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Woman as a Moral Being

by Sarah Grimké in 1837

Grimké, a prominent abolitionist lecturer and early feminist, criticizes the legal status of women under English and American law.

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An Arrow Against All Tyrants

by Richard Overton in 1646

Overton was one of the Levellers who, during the English Civil War, were among the very first to articulate the early ideas of liberalism.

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Of Property and Government

by John Locke in 1689

John Locke lays out the foundational arguments of liberalism: people have rights preexisting government, and government exists to protect those rights.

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Justice and Property

by David Hume in 1739

Hume argues that rules of justice do not spring fully-formed from rational calculation but emerge from the uncoordinated actions of individuals.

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The Era of Expert Failure

by Arnold Kling on Aug 3, 2010

Diversified knowledge in the modern economy requires relying on experts, but imbuing these experts with political authority has disastrous consequences.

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Capitalism Makes Us Better People

by Will Wilkinson on May 1, 2009

Wilkinson responds to Dr. Philip Zimbardo’s book The Lucifer Effect: Understanding How Good People Turn Evil.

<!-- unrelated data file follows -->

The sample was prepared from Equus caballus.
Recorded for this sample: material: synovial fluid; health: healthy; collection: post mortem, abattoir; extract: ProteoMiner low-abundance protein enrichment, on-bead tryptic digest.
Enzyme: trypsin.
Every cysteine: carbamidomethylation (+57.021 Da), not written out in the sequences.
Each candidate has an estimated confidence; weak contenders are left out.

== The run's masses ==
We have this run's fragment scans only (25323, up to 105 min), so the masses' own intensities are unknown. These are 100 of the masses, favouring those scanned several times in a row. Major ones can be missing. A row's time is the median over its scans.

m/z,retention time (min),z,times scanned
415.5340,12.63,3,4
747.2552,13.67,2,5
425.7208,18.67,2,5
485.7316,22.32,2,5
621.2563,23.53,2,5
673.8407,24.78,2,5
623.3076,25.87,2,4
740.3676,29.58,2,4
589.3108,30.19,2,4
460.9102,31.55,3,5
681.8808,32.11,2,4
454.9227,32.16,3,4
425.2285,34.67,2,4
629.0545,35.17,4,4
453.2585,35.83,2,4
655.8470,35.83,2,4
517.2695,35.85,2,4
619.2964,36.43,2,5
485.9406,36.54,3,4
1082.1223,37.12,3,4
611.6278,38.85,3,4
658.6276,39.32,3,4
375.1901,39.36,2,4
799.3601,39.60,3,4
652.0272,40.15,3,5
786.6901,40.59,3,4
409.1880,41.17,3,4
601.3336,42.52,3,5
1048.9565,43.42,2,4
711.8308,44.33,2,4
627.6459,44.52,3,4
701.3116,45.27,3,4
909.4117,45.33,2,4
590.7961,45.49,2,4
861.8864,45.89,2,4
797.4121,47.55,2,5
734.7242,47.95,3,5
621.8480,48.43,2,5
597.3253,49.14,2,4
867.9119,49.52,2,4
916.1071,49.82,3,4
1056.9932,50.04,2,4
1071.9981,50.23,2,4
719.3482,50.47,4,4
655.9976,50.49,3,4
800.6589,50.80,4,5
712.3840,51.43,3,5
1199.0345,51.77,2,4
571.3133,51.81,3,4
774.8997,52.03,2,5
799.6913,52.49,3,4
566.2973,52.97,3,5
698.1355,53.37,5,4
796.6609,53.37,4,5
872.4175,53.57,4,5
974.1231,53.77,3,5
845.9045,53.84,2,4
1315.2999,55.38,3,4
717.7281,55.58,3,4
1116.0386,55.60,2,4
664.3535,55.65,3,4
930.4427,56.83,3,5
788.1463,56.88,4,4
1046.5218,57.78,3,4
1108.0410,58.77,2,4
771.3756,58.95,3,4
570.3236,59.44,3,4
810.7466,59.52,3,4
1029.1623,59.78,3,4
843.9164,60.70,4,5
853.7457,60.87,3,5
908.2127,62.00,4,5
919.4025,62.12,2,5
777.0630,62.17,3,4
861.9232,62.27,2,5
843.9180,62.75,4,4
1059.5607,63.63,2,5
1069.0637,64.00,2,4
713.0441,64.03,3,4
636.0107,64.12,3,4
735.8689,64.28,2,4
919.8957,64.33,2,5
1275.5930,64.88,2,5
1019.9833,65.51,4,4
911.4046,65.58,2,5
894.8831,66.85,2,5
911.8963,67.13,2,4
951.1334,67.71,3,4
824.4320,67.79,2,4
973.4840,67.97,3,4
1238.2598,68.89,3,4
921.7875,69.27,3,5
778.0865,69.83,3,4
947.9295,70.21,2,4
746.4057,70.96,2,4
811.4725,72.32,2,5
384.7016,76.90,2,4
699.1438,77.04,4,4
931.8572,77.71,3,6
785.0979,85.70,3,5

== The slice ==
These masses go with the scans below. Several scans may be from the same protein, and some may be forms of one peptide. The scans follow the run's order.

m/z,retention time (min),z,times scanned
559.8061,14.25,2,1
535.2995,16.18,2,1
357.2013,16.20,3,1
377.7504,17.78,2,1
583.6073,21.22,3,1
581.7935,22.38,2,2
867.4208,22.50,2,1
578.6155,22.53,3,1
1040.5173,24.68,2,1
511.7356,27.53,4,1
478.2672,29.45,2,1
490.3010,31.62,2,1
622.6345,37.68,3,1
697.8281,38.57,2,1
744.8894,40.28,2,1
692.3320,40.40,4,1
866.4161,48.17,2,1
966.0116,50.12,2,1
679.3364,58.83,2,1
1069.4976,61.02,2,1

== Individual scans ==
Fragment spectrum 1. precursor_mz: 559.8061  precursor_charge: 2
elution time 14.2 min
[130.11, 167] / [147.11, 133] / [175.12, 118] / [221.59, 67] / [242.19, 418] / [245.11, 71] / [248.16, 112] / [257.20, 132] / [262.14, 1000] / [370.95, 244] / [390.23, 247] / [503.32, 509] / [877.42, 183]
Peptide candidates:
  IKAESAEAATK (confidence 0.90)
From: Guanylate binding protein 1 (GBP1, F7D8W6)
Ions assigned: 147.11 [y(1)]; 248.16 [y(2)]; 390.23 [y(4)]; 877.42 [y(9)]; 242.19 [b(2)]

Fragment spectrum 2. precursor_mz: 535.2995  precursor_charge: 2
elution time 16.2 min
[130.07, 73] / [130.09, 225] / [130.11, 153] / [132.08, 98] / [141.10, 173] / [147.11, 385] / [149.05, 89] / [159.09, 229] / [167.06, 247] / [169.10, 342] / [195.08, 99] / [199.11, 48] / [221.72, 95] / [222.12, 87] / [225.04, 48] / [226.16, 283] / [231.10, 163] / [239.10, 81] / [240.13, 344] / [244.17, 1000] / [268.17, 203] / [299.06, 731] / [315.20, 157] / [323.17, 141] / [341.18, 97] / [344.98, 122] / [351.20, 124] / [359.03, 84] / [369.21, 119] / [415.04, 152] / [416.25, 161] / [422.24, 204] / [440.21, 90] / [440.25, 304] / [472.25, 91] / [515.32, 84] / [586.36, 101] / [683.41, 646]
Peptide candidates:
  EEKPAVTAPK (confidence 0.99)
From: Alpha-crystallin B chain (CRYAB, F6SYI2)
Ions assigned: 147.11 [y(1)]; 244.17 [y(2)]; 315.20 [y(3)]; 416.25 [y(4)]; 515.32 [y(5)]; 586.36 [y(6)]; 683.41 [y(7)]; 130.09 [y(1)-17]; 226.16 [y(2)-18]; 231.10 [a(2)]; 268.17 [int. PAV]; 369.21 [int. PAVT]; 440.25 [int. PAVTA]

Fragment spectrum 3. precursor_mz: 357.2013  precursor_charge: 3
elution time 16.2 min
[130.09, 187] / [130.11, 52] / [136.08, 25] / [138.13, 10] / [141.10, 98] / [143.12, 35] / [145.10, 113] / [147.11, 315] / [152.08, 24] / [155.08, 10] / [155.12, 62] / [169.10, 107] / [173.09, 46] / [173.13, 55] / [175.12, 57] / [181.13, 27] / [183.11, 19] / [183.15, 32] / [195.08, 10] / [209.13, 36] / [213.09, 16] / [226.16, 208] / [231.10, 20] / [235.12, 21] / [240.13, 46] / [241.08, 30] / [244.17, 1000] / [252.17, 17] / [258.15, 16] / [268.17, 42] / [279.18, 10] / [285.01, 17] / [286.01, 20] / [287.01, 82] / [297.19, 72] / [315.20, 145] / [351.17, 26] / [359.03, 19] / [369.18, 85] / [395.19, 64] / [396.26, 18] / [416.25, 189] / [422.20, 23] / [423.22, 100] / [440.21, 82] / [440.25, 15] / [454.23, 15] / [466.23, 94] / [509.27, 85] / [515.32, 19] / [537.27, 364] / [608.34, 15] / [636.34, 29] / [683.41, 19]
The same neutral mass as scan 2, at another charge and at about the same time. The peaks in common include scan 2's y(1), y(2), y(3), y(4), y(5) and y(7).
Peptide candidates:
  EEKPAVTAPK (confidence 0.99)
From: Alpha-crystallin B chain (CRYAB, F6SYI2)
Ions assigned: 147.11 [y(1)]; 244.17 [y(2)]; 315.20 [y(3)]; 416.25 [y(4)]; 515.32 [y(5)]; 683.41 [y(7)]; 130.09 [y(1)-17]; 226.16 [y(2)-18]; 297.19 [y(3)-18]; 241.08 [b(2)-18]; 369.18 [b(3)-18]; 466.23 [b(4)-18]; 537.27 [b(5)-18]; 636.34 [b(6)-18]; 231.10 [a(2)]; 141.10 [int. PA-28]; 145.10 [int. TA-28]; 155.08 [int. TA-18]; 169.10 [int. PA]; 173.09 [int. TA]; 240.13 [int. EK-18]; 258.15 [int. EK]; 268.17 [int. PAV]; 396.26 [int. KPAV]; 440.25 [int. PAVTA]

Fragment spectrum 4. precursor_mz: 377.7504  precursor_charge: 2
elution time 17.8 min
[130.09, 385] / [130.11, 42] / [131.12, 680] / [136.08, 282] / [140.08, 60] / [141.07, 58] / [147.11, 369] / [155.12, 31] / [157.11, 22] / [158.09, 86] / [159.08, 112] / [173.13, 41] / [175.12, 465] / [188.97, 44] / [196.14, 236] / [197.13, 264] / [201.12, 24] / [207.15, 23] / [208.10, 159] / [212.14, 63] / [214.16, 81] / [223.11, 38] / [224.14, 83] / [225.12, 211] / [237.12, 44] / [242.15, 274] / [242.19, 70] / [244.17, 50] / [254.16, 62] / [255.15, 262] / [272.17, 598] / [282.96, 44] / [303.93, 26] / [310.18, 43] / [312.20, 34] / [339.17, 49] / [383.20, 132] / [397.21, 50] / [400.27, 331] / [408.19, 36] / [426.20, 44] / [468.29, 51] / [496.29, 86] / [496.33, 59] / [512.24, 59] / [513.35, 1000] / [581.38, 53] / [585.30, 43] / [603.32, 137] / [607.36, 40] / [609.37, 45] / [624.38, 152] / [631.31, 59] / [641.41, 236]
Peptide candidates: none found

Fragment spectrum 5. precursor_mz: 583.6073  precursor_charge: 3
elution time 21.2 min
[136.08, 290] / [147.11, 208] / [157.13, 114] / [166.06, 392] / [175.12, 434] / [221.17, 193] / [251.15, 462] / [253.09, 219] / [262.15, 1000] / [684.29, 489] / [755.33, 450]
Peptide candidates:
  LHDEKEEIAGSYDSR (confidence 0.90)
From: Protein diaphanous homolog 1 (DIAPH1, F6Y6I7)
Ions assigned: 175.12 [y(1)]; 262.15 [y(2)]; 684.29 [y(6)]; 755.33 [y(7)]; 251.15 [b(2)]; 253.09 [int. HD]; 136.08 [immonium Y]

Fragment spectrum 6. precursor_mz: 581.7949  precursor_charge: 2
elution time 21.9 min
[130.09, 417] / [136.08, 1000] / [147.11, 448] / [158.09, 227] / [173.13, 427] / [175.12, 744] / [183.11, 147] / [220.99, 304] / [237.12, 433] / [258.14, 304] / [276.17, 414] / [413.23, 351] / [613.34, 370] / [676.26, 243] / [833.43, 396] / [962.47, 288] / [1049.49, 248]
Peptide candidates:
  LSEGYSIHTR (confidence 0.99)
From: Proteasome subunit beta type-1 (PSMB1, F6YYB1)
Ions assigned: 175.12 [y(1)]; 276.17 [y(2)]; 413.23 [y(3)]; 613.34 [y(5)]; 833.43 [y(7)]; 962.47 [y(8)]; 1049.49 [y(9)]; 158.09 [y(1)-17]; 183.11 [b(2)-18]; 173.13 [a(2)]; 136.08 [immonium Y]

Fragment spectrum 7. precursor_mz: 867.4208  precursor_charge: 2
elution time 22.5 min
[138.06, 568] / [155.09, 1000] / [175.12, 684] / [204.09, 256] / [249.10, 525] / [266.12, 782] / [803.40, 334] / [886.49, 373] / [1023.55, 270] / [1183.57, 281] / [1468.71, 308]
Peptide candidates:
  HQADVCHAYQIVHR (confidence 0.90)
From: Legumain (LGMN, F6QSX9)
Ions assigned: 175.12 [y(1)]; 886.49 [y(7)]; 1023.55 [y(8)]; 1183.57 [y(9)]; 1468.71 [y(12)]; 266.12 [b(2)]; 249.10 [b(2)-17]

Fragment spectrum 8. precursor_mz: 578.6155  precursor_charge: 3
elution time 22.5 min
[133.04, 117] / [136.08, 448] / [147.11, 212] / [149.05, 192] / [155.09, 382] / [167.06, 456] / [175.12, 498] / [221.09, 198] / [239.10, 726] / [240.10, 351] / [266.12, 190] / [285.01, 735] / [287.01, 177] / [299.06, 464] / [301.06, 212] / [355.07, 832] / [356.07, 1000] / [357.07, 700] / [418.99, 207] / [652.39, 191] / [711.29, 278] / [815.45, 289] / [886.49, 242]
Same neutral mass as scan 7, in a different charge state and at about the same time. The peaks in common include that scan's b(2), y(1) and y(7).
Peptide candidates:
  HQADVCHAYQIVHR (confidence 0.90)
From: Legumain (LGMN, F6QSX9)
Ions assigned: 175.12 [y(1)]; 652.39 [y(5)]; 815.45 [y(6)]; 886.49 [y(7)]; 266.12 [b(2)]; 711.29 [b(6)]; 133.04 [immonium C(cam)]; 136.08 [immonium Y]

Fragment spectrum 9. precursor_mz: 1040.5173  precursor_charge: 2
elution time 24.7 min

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The New Deal Made Them “Right”

by Damon W. Root on Sep 1, 2009

Root tells the tale of several noted leftists of the ’20s who found themselves marked right-wing reactionaries in the wake of FDR’s New Deal.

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The Right to Ignore the State

by Herbert Spencer in 1884

In this excerpt from *Social Statics*, Spencer makes a radical claim: that an individual may sever all connections with the state.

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The Constitution of No Authority

by Lysander Spooner in 1867

Spooner argues in this radical essay that the Constitution, which he frames as a legal contract, is not binding.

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Of Society and Civilization

by Thomas Paine in 1776

In this excerpt from The Rights of Man, here Thomas Paine argues that the order naturally observed in human society is not the result of government.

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The Man of System

by Adam Smith in 1759

Smith’s The Theory of Moral Sentiments included this passage about spontaneous order vs planned economy.

Around the Web

From Poverty to Prosperity

featuring Arnold Kling, Brink Lindsey, Nick Schulz, & Zanny Minton-Beddoes on Feb 4, 2010

Arnold Kling and Nick Schulz discuss their book From Poverty to Prosperity.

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Government, War, and Libertarianism

by Justin Logan on May 1, 2008

Logan criticizes libertarian hawks, not only for supporting anti-libertarian policies, but also for promoting strategies which encourage terrorists.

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How Prosperity Made Us More Libertarian

by Brink Lindsey on May 1, 2007

According to Lindsey, the true character of the American electorate is not a patchwork quilt of red and blue states, but rather an increasingly purplish centrism.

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The Return of Big Government

by David Boaz on Jan 1, 2009

Boaz refutes the notion that it was libertarian laissez-faire policies that created the problems that have arisen in our society.